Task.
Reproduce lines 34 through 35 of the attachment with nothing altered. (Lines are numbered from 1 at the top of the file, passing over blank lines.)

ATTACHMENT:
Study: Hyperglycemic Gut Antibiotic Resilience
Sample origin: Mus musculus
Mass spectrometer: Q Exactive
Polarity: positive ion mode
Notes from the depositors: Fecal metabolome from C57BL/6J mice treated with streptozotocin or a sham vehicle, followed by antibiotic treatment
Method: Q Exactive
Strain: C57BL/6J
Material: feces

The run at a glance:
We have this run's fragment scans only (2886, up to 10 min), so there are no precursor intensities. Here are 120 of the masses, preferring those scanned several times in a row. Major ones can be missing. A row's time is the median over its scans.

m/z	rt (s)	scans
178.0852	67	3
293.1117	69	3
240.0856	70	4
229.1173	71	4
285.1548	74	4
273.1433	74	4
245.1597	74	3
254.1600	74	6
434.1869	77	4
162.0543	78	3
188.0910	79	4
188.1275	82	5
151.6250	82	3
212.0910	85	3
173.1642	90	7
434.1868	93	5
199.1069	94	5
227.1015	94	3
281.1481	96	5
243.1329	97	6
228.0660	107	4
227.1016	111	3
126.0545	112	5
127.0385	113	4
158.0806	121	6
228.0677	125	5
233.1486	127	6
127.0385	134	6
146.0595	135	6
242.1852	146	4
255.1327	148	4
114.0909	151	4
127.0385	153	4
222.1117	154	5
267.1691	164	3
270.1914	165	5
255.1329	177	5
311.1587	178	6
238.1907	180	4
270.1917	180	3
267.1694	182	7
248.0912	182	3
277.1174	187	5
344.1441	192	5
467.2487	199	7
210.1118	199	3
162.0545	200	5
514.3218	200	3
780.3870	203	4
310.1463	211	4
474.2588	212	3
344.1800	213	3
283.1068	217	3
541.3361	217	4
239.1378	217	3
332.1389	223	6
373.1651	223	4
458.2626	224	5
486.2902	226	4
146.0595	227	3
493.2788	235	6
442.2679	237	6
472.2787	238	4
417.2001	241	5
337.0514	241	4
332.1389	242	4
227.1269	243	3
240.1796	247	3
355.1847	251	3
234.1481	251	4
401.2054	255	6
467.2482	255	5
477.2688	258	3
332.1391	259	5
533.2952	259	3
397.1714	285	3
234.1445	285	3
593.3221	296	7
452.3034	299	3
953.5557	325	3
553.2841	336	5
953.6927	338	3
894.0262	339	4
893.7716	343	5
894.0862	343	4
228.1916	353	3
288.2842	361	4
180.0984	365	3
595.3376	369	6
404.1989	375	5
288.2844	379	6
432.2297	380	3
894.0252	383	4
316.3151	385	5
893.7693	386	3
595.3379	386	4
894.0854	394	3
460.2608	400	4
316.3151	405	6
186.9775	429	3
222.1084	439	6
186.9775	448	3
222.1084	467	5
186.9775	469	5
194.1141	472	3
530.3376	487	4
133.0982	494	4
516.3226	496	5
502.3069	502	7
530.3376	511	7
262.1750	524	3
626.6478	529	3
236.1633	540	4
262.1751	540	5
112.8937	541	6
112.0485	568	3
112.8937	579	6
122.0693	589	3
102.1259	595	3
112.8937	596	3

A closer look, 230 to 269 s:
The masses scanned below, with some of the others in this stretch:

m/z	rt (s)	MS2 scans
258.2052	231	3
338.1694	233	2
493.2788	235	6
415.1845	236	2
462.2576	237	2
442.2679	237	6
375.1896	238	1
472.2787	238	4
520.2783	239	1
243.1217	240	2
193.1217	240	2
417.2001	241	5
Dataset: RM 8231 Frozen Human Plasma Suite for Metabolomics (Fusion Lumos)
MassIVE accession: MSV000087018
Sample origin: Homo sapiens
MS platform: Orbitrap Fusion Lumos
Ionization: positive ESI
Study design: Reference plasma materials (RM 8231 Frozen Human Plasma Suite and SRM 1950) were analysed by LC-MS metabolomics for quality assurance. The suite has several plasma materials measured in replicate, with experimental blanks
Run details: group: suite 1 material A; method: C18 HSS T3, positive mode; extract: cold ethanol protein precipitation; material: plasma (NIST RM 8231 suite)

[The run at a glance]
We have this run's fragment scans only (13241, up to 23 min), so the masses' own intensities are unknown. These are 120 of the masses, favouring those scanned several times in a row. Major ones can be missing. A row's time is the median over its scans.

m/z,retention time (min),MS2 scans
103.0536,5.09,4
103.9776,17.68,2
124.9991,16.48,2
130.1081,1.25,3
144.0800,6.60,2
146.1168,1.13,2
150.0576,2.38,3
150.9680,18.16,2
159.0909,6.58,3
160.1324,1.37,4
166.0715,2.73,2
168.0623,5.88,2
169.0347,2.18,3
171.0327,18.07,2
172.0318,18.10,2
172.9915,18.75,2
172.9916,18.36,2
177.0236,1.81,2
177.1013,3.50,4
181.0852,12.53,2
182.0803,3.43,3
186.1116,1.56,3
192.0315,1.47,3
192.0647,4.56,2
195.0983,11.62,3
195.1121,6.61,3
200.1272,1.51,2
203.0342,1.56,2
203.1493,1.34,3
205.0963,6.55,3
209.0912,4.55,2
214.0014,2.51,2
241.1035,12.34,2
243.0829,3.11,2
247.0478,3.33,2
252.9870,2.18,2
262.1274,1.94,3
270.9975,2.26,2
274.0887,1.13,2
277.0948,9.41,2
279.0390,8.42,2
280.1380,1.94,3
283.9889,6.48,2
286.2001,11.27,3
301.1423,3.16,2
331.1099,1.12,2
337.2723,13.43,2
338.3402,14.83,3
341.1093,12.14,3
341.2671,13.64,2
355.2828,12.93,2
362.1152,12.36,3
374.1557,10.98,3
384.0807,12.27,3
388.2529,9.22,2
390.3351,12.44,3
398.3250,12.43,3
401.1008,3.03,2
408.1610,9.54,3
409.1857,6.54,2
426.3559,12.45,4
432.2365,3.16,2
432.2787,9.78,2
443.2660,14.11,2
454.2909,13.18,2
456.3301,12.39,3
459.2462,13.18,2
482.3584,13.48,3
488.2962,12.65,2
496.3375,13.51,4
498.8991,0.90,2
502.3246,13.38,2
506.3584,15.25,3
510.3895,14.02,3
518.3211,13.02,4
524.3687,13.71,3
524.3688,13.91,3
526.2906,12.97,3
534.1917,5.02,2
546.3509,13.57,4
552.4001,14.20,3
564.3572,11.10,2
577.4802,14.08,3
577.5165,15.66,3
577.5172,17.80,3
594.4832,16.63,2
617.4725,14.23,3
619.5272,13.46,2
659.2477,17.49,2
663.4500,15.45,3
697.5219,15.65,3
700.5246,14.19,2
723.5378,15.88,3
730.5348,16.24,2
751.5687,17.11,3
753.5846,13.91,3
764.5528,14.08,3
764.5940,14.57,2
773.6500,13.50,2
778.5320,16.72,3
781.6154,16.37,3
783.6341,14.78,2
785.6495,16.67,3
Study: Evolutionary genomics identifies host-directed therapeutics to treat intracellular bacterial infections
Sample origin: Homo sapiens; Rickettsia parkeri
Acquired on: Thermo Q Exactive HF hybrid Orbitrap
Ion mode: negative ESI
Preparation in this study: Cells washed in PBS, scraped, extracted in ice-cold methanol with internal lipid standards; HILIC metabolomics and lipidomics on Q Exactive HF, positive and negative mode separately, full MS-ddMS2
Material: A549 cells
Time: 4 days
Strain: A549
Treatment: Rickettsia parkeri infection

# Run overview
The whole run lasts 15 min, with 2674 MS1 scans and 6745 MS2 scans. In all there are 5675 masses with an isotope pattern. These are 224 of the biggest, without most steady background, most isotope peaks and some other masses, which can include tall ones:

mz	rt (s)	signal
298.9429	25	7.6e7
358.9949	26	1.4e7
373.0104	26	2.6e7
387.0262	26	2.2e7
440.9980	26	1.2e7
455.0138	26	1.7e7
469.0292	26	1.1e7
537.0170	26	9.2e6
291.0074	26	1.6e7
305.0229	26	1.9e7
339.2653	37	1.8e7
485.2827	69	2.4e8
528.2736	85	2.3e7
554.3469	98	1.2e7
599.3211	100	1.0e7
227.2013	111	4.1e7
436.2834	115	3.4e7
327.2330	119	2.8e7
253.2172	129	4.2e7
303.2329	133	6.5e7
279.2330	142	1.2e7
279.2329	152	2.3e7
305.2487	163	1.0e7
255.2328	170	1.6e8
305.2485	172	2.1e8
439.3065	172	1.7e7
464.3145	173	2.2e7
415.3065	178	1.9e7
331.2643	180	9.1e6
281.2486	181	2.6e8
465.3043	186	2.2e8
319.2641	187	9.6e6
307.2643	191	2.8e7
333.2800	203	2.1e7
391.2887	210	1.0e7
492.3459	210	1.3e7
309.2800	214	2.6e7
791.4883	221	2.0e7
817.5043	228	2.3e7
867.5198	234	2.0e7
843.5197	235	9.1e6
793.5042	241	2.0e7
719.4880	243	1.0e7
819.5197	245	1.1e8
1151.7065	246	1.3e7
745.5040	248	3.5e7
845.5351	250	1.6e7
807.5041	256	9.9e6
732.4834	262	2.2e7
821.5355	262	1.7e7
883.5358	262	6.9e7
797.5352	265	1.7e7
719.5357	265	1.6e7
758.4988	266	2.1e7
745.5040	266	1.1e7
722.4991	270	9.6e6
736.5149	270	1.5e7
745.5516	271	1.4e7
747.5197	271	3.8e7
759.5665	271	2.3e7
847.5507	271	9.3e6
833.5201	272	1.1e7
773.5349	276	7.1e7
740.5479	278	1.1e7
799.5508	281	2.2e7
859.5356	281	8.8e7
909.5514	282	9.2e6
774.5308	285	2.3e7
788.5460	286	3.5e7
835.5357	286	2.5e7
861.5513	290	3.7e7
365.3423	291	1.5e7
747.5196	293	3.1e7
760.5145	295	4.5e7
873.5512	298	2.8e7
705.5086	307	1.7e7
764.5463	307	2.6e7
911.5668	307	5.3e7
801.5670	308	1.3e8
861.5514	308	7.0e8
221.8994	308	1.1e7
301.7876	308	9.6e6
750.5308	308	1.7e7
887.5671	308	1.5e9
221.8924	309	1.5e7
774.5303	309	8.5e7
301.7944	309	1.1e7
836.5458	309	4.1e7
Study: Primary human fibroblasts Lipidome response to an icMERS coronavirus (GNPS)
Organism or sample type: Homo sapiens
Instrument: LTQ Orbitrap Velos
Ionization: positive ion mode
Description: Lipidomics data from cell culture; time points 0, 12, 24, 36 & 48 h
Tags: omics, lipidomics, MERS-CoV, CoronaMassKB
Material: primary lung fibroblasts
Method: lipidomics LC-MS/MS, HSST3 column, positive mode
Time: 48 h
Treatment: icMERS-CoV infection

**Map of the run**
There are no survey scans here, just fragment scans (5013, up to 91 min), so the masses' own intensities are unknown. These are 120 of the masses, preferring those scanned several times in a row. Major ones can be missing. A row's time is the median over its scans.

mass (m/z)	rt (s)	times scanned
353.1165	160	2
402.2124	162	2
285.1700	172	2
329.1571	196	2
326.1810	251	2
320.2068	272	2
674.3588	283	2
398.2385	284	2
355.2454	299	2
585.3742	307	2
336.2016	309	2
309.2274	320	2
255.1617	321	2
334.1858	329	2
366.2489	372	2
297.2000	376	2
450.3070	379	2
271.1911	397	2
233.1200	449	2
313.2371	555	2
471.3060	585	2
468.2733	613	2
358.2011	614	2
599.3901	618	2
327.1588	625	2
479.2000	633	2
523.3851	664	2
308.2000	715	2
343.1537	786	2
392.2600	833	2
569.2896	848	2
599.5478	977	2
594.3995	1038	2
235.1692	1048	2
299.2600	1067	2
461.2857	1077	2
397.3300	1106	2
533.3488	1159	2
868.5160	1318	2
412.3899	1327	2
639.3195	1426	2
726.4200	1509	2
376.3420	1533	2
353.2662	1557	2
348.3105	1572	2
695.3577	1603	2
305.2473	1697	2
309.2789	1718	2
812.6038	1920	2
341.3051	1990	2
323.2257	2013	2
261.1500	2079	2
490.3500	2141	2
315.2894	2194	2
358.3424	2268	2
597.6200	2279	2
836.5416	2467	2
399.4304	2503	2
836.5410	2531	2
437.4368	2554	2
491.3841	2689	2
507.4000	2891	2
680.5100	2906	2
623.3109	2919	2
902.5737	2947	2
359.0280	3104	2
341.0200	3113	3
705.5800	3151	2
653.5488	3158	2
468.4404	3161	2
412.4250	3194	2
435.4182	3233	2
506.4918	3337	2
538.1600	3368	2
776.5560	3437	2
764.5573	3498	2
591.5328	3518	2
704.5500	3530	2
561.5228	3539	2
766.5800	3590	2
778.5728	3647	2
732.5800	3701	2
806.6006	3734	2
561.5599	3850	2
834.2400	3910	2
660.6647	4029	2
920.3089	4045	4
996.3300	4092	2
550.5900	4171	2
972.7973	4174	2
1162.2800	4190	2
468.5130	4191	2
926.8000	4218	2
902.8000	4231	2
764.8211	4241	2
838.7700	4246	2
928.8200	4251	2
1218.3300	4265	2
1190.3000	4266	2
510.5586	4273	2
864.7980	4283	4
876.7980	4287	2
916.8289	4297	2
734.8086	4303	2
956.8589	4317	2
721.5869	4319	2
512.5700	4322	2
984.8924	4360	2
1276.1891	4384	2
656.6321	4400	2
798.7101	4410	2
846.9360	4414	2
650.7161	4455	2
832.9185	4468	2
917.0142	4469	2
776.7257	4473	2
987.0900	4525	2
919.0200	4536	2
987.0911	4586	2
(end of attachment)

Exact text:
126.0545	112	5
127.0385	113	4